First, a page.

A Patient's Guide to Pain Management: Radiofrequency Ablation

A Patient's Guide to Pain Management: Radiofrequency Ablation


Radiofrequency ablation is a treatment where radio waves are used to create heat and destroy a part of a nerve. This technique is most commonly used to treat pain that is originating in the facet joints of the spine. The procedure is used to destroy the end of the small nerves that provide sensation to the facet joints. Once the nerve is destroyed, you should no longer feel the pain from the worn out, painful facet joints. This procedure is also sometimes called a RFA, rhizotomy, or a neurotomy.

This guide will help you understand

  • What parts of the spine are involved
  • What is the surgeon is trying to achieve
  • What happens during the procedure
  • What are the possible complications


What parts make up the spine?

The spine is made up of 24 bones called vertebrae that stack on top of one another. Each vertebrae has a ring of bone that encases and protects the spinal cord. When the vertebra are stacked one on top of the other, these rings of bone create a hollow tube called the spinal canal. The spinal cord runs through the spinal canal from the brain to the lower spine. Between the vertebrae are intervertebral discs. The intervertebral discs cushion the spine and make it flexible. There are also two facet joints between each vertebrae of the spine. The facet joints are located on the back of the spinal column in the lumbar and thoracic spine. In the neck, or cervical spine, they are located on the each side of the vertebra. .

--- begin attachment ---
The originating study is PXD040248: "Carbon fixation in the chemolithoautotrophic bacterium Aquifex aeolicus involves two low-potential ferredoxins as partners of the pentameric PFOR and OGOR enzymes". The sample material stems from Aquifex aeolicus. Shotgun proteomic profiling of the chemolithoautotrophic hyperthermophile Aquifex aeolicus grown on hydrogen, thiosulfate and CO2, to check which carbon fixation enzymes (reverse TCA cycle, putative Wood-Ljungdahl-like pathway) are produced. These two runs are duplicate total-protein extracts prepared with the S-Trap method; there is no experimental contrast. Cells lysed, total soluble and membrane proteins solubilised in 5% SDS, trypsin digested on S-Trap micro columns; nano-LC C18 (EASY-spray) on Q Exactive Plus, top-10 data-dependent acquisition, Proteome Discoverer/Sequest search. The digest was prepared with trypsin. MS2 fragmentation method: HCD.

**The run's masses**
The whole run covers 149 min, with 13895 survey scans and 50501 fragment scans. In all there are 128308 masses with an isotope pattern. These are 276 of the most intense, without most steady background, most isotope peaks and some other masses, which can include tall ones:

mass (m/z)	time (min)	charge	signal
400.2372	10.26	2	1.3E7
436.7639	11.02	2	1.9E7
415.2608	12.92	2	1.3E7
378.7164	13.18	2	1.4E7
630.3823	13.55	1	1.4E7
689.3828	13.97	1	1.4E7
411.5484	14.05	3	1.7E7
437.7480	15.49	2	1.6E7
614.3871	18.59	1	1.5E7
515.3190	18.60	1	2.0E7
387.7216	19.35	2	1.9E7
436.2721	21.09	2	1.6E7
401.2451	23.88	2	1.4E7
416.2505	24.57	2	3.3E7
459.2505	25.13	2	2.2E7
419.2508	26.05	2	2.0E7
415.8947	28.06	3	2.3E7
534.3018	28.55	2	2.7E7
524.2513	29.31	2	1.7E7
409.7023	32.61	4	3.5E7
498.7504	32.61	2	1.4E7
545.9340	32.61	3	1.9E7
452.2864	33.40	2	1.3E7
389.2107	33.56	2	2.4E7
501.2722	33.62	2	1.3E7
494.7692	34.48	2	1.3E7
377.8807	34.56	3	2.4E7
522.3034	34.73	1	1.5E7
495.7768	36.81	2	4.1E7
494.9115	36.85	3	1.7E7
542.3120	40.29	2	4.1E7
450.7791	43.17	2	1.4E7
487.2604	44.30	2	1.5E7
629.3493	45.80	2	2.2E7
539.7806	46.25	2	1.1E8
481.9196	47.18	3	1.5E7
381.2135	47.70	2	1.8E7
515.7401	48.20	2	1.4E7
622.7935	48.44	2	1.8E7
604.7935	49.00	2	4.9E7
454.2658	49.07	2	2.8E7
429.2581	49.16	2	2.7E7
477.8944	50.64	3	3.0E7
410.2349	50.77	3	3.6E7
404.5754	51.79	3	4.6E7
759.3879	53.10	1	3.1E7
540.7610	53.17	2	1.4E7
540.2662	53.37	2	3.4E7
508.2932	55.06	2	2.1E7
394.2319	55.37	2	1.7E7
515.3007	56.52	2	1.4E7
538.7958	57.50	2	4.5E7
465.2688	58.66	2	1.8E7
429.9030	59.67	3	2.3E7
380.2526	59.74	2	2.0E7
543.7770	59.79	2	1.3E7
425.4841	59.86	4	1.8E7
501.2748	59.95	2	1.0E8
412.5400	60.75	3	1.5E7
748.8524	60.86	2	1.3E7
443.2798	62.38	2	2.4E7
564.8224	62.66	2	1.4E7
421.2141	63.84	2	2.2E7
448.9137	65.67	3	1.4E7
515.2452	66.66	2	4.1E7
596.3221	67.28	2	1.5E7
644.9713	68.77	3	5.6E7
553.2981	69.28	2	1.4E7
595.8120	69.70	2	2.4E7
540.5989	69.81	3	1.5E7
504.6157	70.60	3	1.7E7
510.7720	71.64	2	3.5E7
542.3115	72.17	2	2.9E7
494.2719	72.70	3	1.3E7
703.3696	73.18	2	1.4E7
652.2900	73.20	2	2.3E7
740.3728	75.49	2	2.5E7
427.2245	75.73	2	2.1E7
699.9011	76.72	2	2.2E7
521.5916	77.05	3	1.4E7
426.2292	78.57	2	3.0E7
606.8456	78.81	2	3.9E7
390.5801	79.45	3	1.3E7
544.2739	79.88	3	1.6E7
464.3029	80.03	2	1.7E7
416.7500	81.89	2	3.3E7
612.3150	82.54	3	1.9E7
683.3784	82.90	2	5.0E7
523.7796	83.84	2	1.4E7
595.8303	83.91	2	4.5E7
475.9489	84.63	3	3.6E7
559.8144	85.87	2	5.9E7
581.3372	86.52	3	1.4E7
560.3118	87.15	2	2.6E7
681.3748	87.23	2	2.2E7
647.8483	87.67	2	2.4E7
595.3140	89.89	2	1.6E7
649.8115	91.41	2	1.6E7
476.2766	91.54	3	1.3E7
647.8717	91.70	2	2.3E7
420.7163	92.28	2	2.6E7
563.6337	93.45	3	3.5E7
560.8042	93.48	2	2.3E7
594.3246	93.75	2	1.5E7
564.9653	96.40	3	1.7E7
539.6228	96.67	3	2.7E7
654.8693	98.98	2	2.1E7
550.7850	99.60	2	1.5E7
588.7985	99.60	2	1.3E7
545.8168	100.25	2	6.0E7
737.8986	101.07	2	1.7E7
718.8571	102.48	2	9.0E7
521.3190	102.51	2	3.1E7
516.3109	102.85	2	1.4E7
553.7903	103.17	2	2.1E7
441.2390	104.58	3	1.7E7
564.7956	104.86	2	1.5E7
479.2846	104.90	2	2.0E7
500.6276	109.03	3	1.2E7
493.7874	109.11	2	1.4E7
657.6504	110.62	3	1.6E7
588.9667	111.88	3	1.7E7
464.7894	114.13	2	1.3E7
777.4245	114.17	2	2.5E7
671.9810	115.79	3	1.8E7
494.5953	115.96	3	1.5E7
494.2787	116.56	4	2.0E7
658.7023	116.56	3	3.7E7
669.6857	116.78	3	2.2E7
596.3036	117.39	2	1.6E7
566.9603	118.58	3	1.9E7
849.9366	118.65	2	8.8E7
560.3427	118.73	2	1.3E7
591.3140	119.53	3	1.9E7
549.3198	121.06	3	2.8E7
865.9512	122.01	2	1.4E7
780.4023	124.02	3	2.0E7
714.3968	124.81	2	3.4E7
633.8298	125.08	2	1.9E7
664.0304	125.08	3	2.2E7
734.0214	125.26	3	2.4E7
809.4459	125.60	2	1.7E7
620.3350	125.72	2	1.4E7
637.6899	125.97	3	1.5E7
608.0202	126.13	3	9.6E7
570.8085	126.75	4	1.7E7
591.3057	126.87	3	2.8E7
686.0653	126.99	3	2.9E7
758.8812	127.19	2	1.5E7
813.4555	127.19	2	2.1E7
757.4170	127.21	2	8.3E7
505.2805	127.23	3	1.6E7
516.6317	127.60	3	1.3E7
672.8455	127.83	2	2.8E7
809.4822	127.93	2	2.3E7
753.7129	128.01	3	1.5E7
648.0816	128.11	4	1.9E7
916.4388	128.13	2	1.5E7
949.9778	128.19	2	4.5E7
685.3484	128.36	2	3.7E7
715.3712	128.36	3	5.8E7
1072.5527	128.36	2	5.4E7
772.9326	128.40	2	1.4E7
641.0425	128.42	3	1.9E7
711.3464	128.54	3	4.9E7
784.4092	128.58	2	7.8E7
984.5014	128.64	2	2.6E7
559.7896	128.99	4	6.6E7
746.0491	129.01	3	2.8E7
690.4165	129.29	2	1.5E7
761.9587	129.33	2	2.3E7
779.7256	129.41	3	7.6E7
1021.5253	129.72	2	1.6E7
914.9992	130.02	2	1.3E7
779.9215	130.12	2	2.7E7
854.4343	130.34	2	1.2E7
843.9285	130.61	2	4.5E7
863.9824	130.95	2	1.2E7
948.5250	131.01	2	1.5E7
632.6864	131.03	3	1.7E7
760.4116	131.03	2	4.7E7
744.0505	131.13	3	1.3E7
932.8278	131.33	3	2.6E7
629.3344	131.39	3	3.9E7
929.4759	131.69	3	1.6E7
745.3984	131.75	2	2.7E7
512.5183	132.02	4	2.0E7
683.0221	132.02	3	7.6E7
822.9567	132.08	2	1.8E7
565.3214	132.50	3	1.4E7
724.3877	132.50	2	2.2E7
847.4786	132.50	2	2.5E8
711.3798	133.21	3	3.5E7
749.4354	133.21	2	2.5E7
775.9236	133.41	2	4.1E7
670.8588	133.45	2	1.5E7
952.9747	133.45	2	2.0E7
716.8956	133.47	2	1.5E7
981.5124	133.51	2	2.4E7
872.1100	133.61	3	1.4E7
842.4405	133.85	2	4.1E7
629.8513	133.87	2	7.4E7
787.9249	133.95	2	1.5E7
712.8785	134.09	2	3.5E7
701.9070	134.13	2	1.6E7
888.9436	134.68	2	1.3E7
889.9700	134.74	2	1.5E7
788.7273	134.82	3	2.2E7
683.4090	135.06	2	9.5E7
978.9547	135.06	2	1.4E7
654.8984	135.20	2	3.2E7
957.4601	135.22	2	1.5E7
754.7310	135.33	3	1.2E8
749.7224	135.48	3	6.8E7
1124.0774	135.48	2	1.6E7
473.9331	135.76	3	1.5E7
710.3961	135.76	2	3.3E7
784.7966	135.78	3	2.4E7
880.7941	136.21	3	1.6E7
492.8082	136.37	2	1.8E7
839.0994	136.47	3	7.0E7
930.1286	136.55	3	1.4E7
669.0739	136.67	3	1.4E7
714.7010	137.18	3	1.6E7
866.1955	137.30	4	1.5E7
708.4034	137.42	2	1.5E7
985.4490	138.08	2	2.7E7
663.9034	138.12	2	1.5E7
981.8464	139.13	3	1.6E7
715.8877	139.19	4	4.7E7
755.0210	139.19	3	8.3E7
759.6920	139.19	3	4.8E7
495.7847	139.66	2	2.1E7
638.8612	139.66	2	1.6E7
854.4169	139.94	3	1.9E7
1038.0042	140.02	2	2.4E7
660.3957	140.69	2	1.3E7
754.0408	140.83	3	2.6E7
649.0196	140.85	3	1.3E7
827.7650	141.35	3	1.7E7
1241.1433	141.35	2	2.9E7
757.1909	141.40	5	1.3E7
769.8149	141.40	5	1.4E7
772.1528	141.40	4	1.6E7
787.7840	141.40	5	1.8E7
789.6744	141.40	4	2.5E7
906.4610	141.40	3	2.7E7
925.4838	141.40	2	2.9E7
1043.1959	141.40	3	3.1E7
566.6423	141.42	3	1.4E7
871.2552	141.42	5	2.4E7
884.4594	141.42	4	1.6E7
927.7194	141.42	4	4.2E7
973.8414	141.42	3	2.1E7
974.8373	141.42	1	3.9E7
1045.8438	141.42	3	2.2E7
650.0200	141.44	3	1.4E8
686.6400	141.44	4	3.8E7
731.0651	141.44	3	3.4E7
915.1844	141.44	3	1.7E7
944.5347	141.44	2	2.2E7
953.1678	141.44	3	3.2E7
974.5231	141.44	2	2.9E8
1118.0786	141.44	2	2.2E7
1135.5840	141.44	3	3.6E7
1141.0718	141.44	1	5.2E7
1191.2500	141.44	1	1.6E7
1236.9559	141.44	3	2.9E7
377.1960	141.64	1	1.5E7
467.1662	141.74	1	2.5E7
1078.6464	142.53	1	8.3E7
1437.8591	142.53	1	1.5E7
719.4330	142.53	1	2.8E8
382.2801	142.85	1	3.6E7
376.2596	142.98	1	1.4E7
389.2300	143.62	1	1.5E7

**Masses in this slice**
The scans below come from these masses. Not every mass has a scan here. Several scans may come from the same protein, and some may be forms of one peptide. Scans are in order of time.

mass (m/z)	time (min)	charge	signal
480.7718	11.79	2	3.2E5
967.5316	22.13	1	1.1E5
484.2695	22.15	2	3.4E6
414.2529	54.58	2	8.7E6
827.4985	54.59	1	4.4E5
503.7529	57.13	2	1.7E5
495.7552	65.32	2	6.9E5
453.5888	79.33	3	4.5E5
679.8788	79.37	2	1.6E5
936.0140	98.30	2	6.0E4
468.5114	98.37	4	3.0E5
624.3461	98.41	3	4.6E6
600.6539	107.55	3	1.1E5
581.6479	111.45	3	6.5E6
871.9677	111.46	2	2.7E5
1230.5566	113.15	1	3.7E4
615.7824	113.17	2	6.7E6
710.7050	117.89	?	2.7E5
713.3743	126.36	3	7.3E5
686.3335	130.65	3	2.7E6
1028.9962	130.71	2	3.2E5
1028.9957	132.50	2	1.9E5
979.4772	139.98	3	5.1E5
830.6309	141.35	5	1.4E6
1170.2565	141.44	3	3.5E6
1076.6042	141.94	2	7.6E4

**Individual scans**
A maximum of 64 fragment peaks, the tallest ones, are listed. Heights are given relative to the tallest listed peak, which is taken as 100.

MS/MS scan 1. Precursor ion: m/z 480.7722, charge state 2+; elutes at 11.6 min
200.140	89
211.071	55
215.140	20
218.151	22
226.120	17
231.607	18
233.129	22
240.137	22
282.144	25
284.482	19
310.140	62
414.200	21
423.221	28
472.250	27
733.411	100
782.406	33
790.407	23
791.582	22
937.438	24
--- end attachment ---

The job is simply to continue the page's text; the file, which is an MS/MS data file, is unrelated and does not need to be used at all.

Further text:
A facet joint is a small, bony knob that extends out from the vertebral body. Where these knobs meet, they form a joint that connects the two vertebrae. The surface of the facet joints are covered by articular cartilage. Articular cartilage is a smooth, rubbery material that covers the surface of all synovial joints. It allows the bone ends to move against each other smoothly without friction. Each joint is surrounded by a joint capsule. The joint capsule is made up of the ligaments and connective tissues that help hold the joint together. The joint capsule forms a water tight sac that contains the joint fluid. The facet joints allow freedom of movement as you bend forward and back.